Re: your first point: I really intended for that to be a nod to intersectionality rather than any kind of appropriation, and I’m sorry if it came across as such. I wasn’t so much trying to use other forms of oppression – and the ways in which which they intersect with patriarchy / gendered oppression – to support my own argument as I was attempting to acknowledge the fact that women who experience multiple oppressions have their boundaries violated far more often than those of us who are relatively privileged in other ways. I would even go so far as to say that this is a universal feature of kyrarchy: those with power reinforce said power by disregarding (and ridiculing) the boundaries of the oppressed. That was the point I was trying to make, and I’m sorry if it didn’t come across that way. I’m new to blogging, and I don’t always communicate as effectively as I would like to.

    As for your second point, I both agree and disagree. It’s true that I’ll never fully understand men’s experiences; on the other hand, you will never fully understand women’s experiences. For one, I highly doubt that women have more license to approach men than men have to approach women. The notion of woman as initiator of sexual contact is still relatively new in our culture, and a surprising number of men are still extremely uncomfortable with it. Slut-shaming, sadly, is also a lot more common than it should be in the 21st century. Creep-shaming can be awful (I’ve actually been on the receiving end of both, and yeah, they are pretty terrible) but I wouldn’t equate it with slut-shaming largely because, as far as I can tell, no one is actually shaming men for having sex, or for enjoying sex. The guys who get labelled creeps are usually guys who are socially awkward in their interactions with women. That’s terrible in and of itself, but it’s not a comparable phenomenon. Not to mention that women can be shamed for social awkwardness too; it just takes a somewhat different form.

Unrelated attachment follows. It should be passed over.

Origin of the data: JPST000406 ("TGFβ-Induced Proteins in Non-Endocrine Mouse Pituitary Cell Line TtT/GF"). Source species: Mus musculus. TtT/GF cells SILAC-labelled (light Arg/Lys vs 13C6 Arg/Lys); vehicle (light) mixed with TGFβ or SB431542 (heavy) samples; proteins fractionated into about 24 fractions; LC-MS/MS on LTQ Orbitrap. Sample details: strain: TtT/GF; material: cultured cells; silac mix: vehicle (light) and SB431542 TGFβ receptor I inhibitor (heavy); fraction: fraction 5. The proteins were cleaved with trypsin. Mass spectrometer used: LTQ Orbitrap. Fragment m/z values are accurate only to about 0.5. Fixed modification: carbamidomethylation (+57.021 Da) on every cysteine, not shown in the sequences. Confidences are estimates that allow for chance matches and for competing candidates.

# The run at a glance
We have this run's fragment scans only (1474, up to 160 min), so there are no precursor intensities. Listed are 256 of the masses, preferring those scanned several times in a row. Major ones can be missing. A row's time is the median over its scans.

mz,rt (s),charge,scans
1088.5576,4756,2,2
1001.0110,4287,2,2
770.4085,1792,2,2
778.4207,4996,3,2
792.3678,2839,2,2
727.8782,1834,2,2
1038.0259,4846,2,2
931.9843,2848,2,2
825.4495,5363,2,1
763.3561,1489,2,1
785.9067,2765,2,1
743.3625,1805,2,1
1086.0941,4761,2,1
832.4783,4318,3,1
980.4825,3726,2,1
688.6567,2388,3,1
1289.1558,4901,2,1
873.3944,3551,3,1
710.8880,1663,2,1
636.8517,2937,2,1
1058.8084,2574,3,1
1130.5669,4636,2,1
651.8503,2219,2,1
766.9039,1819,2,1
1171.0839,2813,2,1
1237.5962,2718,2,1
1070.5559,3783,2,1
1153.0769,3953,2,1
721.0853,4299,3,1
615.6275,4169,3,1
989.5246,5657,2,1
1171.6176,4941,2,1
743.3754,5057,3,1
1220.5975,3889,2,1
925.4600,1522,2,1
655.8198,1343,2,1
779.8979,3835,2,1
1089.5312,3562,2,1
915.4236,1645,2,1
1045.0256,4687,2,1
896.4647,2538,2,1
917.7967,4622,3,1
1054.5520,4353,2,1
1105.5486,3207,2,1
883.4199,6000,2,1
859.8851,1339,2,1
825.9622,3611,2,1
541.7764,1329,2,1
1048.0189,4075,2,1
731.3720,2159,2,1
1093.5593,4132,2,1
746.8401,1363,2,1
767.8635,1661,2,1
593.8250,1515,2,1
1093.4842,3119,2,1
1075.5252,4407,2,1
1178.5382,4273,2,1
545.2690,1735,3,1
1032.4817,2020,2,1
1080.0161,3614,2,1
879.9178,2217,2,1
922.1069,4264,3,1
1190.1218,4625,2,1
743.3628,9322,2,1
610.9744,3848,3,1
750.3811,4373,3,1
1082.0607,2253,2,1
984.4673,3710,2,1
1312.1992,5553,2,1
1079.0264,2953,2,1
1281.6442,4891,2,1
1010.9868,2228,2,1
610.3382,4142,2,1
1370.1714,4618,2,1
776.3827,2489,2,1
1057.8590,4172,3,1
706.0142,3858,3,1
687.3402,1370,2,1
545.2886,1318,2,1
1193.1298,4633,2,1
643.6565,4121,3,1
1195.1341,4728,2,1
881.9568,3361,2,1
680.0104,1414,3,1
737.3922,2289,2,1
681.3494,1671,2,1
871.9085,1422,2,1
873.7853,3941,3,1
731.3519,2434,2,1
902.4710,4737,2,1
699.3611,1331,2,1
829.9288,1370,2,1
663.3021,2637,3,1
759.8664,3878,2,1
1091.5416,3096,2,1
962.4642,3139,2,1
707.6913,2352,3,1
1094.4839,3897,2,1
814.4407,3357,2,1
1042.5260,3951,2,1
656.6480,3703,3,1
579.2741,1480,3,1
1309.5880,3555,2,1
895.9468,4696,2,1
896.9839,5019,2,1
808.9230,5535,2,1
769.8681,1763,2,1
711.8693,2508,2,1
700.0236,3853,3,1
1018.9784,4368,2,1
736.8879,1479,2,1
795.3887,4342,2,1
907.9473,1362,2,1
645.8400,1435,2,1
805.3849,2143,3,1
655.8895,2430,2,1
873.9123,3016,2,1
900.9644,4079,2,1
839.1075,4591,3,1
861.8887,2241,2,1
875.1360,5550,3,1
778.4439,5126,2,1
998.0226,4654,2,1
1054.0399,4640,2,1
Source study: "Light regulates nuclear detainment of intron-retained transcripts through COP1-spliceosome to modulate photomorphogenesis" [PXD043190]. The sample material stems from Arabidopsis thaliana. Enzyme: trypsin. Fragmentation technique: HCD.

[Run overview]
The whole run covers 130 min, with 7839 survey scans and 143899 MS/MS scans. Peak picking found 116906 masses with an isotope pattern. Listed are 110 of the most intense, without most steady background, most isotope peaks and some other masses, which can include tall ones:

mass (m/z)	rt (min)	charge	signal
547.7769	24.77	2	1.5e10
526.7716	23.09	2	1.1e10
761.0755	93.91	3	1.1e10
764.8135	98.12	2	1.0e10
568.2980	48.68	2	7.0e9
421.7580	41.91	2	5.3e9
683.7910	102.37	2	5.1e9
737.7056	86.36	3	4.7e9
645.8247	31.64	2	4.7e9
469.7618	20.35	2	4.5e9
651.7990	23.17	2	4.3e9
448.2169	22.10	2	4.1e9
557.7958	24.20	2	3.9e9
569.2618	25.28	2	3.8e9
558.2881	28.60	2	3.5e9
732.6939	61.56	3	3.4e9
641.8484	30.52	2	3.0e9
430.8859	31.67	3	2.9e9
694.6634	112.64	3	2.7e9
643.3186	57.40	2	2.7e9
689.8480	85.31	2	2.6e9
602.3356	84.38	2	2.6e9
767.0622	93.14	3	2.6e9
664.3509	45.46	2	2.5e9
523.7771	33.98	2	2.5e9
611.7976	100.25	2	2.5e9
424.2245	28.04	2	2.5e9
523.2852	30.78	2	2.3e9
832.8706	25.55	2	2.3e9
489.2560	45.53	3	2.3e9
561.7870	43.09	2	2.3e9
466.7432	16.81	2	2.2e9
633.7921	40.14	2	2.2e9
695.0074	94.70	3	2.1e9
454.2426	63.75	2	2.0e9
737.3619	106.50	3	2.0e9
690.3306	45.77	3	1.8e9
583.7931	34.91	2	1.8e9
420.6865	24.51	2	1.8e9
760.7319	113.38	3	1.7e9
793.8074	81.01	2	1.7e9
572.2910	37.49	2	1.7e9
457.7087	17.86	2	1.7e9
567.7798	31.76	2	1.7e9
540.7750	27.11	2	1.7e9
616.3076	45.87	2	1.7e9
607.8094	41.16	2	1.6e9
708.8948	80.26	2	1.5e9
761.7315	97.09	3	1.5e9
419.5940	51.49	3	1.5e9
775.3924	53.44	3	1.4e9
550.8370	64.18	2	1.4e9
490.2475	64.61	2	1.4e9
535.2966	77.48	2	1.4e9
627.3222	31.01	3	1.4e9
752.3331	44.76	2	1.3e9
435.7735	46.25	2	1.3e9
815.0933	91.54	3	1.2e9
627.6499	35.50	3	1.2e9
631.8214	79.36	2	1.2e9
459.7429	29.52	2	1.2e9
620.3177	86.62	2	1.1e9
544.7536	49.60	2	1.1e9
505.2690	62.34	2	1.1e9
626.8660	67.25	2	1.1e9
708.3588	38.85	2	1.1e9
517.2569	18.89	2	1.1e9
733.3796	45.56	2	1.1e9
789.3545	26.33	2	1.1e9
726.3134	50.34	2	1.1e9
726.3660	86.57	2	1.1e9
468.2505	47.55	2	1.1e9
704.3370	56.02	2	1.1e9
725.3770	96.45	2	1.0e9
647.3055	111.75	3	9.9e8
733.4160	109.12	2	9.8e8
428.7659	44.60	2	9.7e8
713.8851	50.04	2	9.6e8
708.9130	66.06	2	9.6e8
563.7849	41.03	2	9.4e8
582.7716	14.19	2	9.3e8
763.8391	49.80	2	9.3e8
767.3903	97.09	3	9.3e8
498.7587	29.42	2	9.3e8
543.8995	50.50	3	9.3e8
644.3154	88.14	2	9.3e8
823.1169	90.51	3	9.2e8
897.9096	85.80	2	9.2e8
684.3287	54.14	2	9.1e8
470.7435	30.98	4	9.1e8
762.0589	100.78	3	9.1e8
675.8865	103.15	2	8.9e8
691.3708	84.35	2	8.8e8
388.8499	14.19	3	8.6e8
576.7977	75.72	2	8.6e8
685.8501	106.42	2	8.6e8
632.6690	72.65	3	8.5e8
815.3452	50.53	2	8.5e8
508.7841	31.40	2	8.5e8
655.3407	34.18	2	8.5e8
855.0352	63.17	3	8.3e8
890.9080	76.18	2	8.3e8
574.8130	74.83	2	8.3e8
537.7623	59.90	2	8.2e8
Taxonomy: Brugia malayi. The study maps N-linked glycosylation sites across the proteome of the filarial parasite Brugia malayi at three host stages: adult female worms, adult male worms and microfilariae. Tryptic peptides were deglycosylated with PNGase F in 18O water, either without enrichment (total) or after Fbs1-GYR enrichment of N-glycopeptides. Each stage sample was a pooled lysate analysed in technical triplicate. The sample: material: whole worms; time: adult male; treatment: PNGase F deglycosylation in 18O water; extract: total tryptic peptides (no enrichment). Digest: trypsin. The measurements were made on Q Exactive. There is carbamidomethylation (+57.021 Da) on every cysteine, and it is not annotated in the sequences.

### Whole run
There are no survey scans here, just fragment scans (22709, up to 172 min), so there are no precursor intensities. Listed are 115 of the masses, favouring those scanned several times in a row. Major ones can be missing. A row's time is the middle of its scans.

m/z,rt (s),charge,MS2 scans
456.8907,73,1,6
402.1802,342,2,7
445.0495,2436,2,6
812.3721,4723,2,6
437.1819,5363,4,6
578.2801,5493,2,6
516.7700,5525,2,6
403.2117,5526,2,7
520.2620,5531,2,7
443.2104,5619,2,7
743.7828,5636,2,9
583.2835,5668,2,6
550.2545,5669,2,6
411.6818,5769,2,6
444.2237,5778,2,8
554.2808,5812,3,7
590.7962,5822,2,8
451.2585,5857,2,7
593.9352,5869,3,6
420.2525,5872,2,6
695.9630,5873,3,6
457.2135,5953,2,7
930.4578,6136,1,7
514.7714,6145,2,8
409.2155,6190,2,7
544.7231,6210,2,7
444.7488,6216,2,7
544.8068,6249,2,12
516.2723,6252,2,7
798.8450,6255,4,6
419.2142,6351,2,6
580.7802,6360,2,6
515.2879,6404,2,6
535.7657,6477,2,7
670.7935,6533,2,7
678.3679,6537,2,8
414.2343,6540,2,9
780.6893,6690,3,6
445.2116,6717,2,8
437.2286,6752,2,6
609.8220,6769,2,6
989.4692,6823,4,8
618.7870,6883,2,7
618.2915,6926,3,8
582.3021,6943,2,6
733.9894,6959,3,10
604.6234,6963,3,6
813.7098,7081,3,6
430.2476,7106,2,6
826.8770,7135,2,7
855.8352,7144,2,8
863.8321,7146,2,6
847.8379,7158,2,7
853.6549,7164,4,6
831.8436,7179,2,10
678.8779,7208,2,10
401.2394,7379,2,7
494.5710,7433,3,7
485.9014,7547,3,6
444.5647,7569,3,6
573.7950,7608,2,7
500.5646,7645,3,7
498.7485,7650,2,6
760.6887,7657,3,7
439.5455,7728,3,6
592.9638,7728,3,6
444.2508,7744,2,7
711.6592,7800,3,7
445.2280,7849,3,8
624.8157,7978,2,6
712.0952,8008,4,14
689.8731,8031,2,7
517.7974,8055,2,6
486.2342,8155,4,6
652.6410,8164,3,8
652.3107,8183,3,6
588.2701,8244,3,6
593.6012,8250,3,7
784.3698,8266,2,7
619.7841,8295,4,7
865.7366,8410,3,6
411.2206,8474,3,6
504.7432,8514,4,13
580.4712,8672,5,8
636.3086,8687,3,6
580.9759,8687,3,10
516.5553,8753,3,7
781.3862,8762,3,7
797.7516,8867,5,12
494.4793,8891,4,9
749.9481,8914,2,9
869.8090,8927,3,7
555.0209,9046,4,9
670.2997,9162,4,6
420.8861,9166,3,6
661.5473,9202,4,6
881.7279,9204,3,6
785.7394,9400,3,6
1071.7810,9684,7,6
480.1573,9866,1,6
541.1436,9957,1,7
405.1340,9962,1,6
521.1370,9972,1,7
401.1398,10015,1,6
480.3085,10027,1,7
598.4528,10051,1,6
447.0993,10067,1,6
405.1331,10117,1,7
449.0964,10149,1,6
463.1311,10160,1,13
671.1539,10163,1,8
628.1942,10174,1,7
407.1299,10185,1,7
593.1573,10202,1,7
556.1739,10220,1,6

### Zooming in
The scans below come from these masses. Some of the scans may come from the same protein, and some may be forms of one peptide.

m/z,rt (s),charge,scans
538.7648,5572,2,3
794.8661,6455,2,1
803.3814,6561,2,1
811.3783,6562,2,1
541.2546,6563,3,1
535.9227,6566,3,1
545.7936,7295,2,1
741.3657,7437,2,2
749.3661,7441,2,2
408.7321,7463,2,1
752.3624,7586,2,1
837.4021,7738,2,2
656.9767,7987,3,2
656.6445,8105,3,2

I do agree that gender policing is much more commonly directed at men than at women. That’s a pretty clear indication of how patriarchy hurts men too. Because masculinity is so highly valued, “failing” at masculinity carries massive stigma. Femininity, on the other hand, is always going to be a consolation prize. Even if you succeed (which is pretty damn hard, by the way), you’re just really good at being a second-class citizen. Sucks for everyone, basically.